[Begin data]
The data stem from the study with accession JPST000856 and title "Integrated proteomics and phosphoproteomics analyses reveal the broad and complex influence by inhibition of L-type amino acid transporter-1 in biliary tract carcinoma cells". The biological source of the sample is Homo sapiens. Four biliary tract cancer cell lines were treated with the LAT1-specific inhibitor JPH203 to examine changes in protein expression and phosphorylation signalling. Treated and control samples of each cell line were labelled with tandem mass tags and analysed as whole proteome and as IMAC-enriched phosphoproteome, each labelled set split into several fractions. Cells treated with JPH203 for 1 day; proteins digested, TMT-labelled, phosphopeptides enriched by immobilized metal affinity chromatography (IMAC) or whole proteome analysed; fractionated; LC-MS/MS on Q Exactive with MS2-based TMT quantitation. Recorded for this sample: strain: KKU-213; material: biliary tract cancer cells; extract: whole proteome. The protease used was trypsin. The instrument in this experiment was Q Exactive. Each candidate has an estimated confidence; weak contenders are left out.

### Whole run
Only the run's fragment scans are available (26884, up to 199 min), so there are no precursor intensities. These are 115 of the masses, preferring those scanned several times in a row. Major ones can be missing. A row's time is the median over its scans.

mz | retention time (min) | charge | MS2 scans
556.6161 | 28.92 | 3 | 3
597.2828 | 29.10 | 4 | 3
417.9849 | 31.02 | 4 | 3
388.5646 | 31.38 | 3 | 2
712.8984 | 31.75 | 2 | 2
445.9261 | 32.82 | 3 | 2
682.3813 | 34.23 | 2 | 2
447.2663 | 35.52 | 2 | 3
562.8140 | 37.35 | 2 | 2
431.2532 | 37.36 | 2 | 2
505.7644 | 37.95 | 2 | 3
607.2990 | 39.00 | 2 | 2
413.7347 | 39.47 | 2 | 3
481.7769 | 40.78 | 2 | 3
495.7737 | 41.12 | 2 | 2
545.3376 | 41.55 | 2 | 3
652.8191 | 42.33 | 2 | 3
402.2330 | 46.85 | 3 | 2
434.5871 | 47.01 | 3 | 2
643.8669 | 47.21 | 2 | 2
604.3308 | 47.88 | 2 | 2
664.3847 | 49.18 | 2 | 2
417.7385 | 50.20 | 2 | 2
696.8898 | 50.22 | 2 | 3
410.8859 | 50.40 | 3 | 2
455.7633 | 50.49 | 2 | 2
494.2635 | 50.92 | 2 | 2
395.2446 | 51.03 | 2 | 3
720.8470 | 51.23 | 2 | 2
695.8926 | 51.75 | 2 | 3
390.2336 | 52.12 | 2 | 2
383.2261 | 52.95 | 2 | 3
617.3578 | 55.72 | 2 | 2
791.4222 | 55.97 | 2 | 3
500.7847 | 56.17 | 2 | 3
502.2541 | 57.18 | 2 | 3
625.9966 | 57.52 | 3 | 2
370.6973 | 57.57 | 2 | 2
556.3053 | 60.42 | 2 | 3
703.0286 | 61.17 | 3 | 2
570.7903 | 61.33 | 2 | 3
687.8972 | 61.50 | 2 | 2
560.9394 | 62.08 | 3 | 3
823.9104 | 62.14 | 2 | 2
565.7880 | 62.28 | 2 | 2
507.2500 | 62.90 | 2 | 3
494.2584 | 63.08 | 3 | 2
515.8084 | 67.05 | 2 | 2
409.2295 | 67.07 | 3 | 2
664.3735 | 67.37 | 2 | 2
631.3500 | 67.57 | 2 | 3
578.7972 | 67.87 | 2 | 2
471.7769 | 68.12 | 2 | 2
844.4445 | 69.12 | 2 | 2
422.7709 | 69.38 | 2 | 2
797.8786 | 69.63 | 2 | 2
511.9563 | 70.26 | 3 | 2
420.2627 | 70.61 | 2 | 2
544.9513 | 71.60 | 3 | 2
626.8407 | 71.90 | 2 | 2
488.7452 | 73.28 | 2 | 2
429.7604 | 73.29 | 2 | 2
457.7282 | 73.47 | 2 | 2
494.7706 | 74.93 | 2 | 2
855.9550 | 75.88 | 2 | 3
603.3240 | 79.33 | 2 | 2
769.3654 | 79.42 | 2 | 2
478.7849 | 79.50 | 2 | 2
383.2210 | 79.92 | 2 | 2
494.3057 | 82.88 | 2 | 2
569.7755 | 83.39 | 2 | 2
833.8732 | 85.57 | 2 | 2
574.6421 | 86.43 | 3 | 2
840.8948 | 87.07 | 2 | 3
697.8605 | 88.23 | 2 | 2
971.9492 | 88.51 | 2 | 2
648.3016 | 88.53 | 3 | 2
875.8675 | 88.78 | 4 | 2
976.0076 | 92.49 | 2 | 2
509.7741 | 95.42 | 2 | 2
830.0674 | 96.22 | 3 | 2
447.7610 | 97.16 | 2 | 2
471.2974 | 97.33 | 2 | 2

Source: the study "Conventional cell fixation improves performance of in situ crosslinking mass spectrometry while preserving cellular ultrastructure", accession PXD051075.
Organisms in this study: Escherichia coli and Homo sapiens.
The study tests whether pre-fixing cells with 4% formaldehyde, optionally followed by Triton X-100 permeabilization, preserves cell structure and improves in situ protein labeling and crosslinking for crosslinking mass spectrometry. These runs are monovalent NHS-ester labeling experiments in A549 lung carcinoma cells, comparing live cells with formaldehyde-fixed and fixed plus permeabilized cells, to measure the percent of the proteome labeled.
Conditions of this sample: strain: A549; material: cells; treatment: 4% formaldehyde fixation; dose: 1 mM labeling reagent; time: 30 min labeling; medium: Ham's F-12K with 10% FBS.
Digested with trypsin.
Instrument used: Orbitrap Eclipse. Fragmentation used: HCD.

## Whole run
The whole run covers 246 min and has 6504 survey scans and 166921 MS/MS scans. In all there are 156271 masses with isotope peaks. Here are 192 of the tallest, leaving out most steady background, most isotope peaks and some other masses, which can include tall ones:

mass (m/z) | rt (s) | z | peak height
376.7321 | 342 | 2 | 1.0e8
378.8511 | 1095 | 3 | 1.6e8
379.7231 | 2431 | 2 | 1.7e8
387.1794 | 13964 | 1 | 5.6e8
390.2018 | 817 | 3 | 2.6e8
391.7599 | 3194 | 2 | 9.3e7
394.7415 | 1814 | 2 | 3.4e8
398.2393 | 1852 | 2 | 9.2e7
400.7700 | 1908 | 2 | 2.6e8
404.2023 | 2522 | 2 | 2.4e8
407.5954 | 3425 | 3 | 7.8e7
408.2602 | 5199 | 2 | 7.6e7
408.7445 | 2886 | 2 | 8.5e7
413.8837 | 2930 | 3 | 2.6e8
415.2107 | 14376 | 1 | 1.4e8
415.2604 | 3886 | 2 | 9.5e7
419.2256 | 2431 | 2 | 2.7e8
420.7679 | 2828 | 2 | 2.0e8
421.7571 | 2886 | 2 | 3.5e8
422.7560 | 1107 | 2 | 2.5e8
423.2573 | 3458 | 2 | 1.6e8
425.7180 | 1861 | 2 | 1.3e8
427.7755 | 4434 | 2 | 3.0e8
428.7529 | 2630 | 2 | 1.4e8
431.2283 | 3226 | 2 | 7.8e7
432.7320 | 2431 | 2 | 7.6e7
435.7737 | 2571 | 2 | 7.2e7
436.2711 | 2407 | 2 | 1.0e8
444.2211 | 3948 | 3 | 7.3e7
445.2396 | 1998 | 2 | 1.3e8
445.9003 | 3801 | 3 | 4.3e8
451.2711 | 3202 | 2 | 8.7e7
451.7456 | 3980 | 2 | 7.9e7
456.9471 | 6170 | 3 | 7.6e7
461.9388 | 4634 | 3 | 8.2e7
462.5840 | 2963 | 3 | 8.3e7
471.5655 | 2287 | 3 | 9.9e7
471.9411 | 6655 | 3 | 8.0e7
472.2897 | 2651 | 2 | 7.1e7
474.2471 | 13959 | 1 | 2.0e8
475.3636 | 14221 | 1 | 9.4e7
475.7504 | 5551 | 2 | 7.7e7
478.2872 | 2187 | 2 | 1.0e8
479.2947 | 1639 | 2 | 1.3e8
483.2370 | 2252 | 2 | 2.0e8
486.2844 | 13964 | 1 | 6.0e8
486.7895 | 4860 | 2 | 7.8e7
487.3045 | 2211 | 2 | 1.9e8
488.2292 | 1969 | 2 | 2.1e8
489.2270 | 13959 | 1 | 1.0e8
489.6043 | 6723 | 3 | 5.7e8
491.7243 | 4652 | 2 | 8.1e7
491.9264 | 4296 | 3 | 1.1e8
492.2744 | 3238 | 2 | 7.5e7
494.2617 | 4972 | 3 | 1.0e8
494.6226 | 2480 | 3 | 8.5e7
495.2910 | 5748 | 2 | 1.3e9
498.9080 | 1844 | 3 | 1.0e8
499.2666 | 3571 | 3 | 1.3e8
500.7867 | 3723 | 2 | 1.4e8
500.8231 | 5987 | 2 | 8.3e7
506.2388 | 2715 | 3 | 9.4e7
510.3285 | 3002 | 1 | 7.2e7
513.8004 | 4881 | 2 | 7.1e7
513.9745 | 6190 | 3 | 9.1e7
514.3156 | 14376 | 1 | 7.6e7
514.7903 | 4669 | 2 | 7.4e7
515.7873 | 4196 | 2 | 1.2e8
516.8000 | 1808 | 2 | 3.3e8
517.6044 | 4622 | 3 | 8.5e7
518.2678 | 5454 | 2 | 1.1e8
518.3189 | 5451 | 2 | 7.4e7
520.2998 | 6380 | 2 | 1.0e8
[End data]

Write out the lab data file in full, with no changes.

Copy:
The data stem from the study with accession JPST000856 and title "Integrated proteomics and phosphoproteomics analyses reveal the broad and complex influence by inhibition of L-type amino acid transporter-1 in biliary tract carcinoma cells". The biological source of the sample is Homo sapiens. Four biliary tract cancer cell lines were treated with the LAT1-specific inhibitor JPH203 to examine changes in protein expression and phosphorylation signalling. Treated and control samples of each cell line were labelled with tandem mass tags and analysed as whole proteome and as IMAC-enriched phosphoproteome, each labelled set split into several fractions. Cells treated with JPH203 for 1 day; proteins digested, TMT-labelled, phosphopeptides enriched by immobilized metal affinity chromatography (IMAC) or whole proteome analysed; fractionated; LC-MS/MS on Q Exactive with MS2-based TMT quantitation. Recorded for this sample: strain: KKU-213; material: biliary tract cancer cells; extract: whole proteome. The protease used was trypsin. The instrument in this experiment was Q Exactive. Each candidate has an estimated confidence; weak contenders are left out.

### Whole run
Only the run's fragment scans are available (26884, up to 199 min), so there are no precursor intensities. These are 115 of the masses, preferring those scanned several times in a row. Major ones can be missing. A row's time is the median over its scans.

mz | retention time (min) | charge | MS2 scans
556.6161 | 28.92 | 3 | 3
597.2828 | 29.10 | 4 | 3
417.9849 | 31.02 | 4 | 3
388.5646 | 31.38 | 3 | 2
712.8984 | 31.75 | 2 | 2
445.9261 | 32.82 | 3 | 2
682.3813 | 34.23 | 2 | 2
447.2663 | 35.52 | 2 | 3
562.8140 | 37.35 | 2 | 2
431.2532 | 37.36 | 2 | 2
505.7644 | 37.95 | 2 | 3
607.2990 | 39.00 | 2 | 2
413.7347 | 39.47 | 2 | 3
481.7769 | 40.78 | 2 | 3
495.7737 | 41.12 | 2 | 2
545.3376 | 41.55 | 2 | 3
652.8191 | 42.33 | 2 | 3
402.2330 | 46.85 | 3 | 2
434.5871 | 47.01 | 3 | 2
643.8669 | 47.21 | 2 | 2
604.3308 | 47.88 | 2 | 2
664.3847 | 49.18 | 2 | 2
417.7385 | 50.20 | 2 | 2
696.8898 | 50.22 | 2 | 3
410.8859 | 50.40 | 3 | 2
455.7633 | 50.49 | 2 | 2
494.2635 | 50.92 | 2 | 2
395.2446 | 51.03 | 2 | 3
720.8470 | 51.23 | 2 | 2
695.8926 | 51.75 | 2 | 3
390.2336 | 52.12 | 2 | 2
383.2261 | 52.95 | 2 | 3
617.3578 | 55.72 | 2 | 2
791.4222 | 55.97 | 2 | 3
500.7847 | 56.17 | 2 | 3
502.2541 | 57.18 | 2 | 3
625.9966 | 57.52 | 3 | 2
370.6973 | 57.57 | 2 | 2
556.3053 | 60.42 | 2 | 3
703.0286 | 61.17 | 3 | 2
570.7903 | 61.33 | 2 | 3
687.8972 | 61.50 | 2 | 2
560.9394 | 62.08 | 3 | 3
823.9104 | 62.14 | 2 | 2
565.7880 | 62.28 | 2 | 2
507.2500 | 62.90 | 2 | 3
494.2584 | 63.08 | 3 | 2
515.8084 | 67.05 | 2 | 2
409.2295 | 67.07 | 3 | 2
664.3735 | 67.37 | 2 | 2
631.3500 | 67.57 | 2 | 3
578.7972 | 67.87 | 2 | 2
471.7769 | 68.12 | 2 | 2
844.4445 | 69.12 | 2 | 2
422.7709 | 69.38 | 2 | 2
797.8786 | 69.63 | 2 | 2
511.9563 | 70.26 | 3 | 2
420.2627 | 70.61 | 2 | 2
544.9513 | 71.60 | 3 | 2
626.8407 | 71.90 | 2 | 2
488.7452 | 73.28 | 2 | 2
429.7604 | 73.29 | 2 | 2
457.7282 | 73.47 | 2 | 2
494.7706 | 74.93 | 2 | 2
855.9550 | 75.88 | 2 | 3
603.3240 | 79.33 | 2 | 2
769.3654 | 79.42 | 2 | 2
478.7849 | 79.50 | 2 | 2
383.2210 | 79.92 | 2 | 2
494.3057 | 82.88 | 2 | 2
569.7755 | 83.39 | 2 | 2
833.8732 | 85.57 | 2 | 2
574.6421 | 86.43 | 3 | 2
840.8948 | 87.07 | 2 | 3
697.8605 | 88.23 | 2 | 2
971.9492 | 88.51 | 2 | 2
648.3016 | 88.53 | 3 | 2
875.8675 | 88.78 | 4 | 2
976.0076 | 92.49 | 2 | 2
509.7741 | 95.42 | 2 | 2
830.0674 | 96.22 | 3 | 2
447.7610 | 97.16 | 2 | 2
471.2974 | 97.33 | 2 | 2

Source: the study "Conventional cell fixation improves performance of in situ crosslinking mass spectrometry while preserving cellular ultrastructure", accession PXD051075.
Organisms in this study: Escherichia coli and Homo sapiens.
The study tests whether pre-fixing cells with 4% formaldehyde, optionally followed by Triton X-100 permeabilization, preserves cell structure and improves in situ protein labeling and crosslinking for crosslinking mass spectrometry. These runs are monovalent NHS-ester labeling experiments in A549 lung carcinoma cells, comparing live cells with formaldehyde-fixed and fixed plus permeabilized cells, to measure the percent of the proteome labeled.
Conditions of this sample: strain: A549; material: cells; treatment: 4% formaldehyde fixation; dose: 1 mM labeling reagent; time: 30 min labeling; medium: Ham's F-12K with 10% FBS.
Digested with trypsin.
Instrument used: Orbitrap Eclipse. Fragmentation used: HCD.

## Whole run
The whole run covers 246 min and has 6504 survey scans and 166921 MS/MS scans. In all there are 156271 masses with isotope peaks. Here are 192 of the tallest, leaving out most steady background, most isotope peaks and some other masses, which can include tall ones:

mass (m/z) | rt (s) | z | peak height
376.7321 | 342 | 2 | 1.0e8
378.8511 | 1095 | 3 | 1.6e8
379.7231 | 2431 | 2 | 1.7e8
387.1794 | 13964 | 1 | 5.6e8
390.2018 | 817 | 3 | 2.6e8
391.7599 | 3194 | 2 | 9.3e7
394.7415 | 1814 | 2 | 3.4e8
398.2393 | 1852 | 2 | 9.2e7
400.7700 | 1908 | 2 | 2.6e8
404.2023 | 2522 | 2 | 2.4e8
407.5954 | 3425 | 3 | 7.8e7
408.2602 | 5199 | 2 | 7.6e7
408.7445 | 2886 | 2 | 8.5e7
413.8837 | 2930 | 3 | 2.6e8
415.2107 | 14376 | 1 | 1.4e8
415.2604 | 3886 | 2 | 9.5e7
419.2256 | 2431 | 2 | 2.7e8
420.7679 | 2828 | 2 | 2.0e8
421.7571 | 2886 | 2 | 3.5e8
422.7560 | 1107 | 2 | 2.5e8
423.2573 | 3458 | 2 | 1.6e8
425.7180 | 1861 | 2 | 1.3e8
427.7755 | 4434 | 2 | 3.0e8
428.7529 | 2630 | 2 | 1.4e8
431.2283 | 3226 | 2 | 7.8e7
432.7320 | 2431 | 2 | 7.6e7
435.7737 | 2571 | 2 | 7.2e7
436.2711 | 2407 | 2 | 1.0e8
444.2211 | 3948 | 3 | 7.3e7
445.2396 | 1998 | 2 | 1.3e8
445.9003 | 3801 | 3 | 4.3e8
451.2711 | 3202 | 2 | 8.7e7
451.7456 | 3980 | 2 | 7.9e7
456.9471 | 6170 | 3 | 7.6e7
461.9388 | 4634 | 3 | 8.2e7
462.5840 | 2963 | 3 | 8.3e7
471.5655 | 2287 | 3 | 9.9e7
471.9411 | 6655 | 3 | 8.0e7
472.2897 | 2651 | 2 | 7.1e7
474.2471 | 13959 | 1 | 2.0e8
475.3636 | 14221 | 1 | 9.4e7
475.7504 | 5551 | 2 | 7.7e7
478.2872 | 2187 | 2 | 1.0e8
479.2947 | 1639 | 2 | 1.3e8
483.2370 | 2252 | 2 | 2.0e8
486.2844 | 13964 | 1 | 6.0e8
486.7895 | 4860 | 2 | 7.8e7
487.3045 | 2211 | 2 | 1.9e8
488.2292 | 1969 | 2 | 2.1e8
489.2270 | 13959 | 1 | 1.0e8
489.6043 | 6723 | 3 | 5.7e8
491.7243 | 4652 | 2 | 8.1e7
491.9264 | 4296 | 3 | 1.1e8
492.2744 | 3238 | 2 | 7.5e7
494.2617 | 4972 | 3 | 1.0e8
494.6226 | 2480 | 3 | 8.5e7
495.2910 | 5748 | 2 | 1.3e9
498.9080 | 1844 | 3 | 1.0e8
499.2666 | 3571 | 3 | 1.3e8
500.7867 | 3723 | 2 | 1.4e8
500.8231 | 5987 | 2 | 8.3e7
506.2388 | 2715 | 3 | 9.4e7
510.3285 | 3002 | 1 | 7.2e7
513.8004 | 4881 | 2 | 7.1e7
513.9745 | 6190 | 3 | 9.1e7
514.3156 | 14376 | 1 | 7.6e7
514.7903 | 4669 | 2 | 7.4e7
515.7873 | 4196 | 2 | 1.2e8
516.8000 | 1808 | 2 | 3.3e8
517.6044 | 4622 | 3 | 8.5e7
518.2678 | 5454 | 2 | 1.1e8
518.3189 | 5451 | 2 | 7.4e7
520.2998 | 6380 | 2 | 1.0e8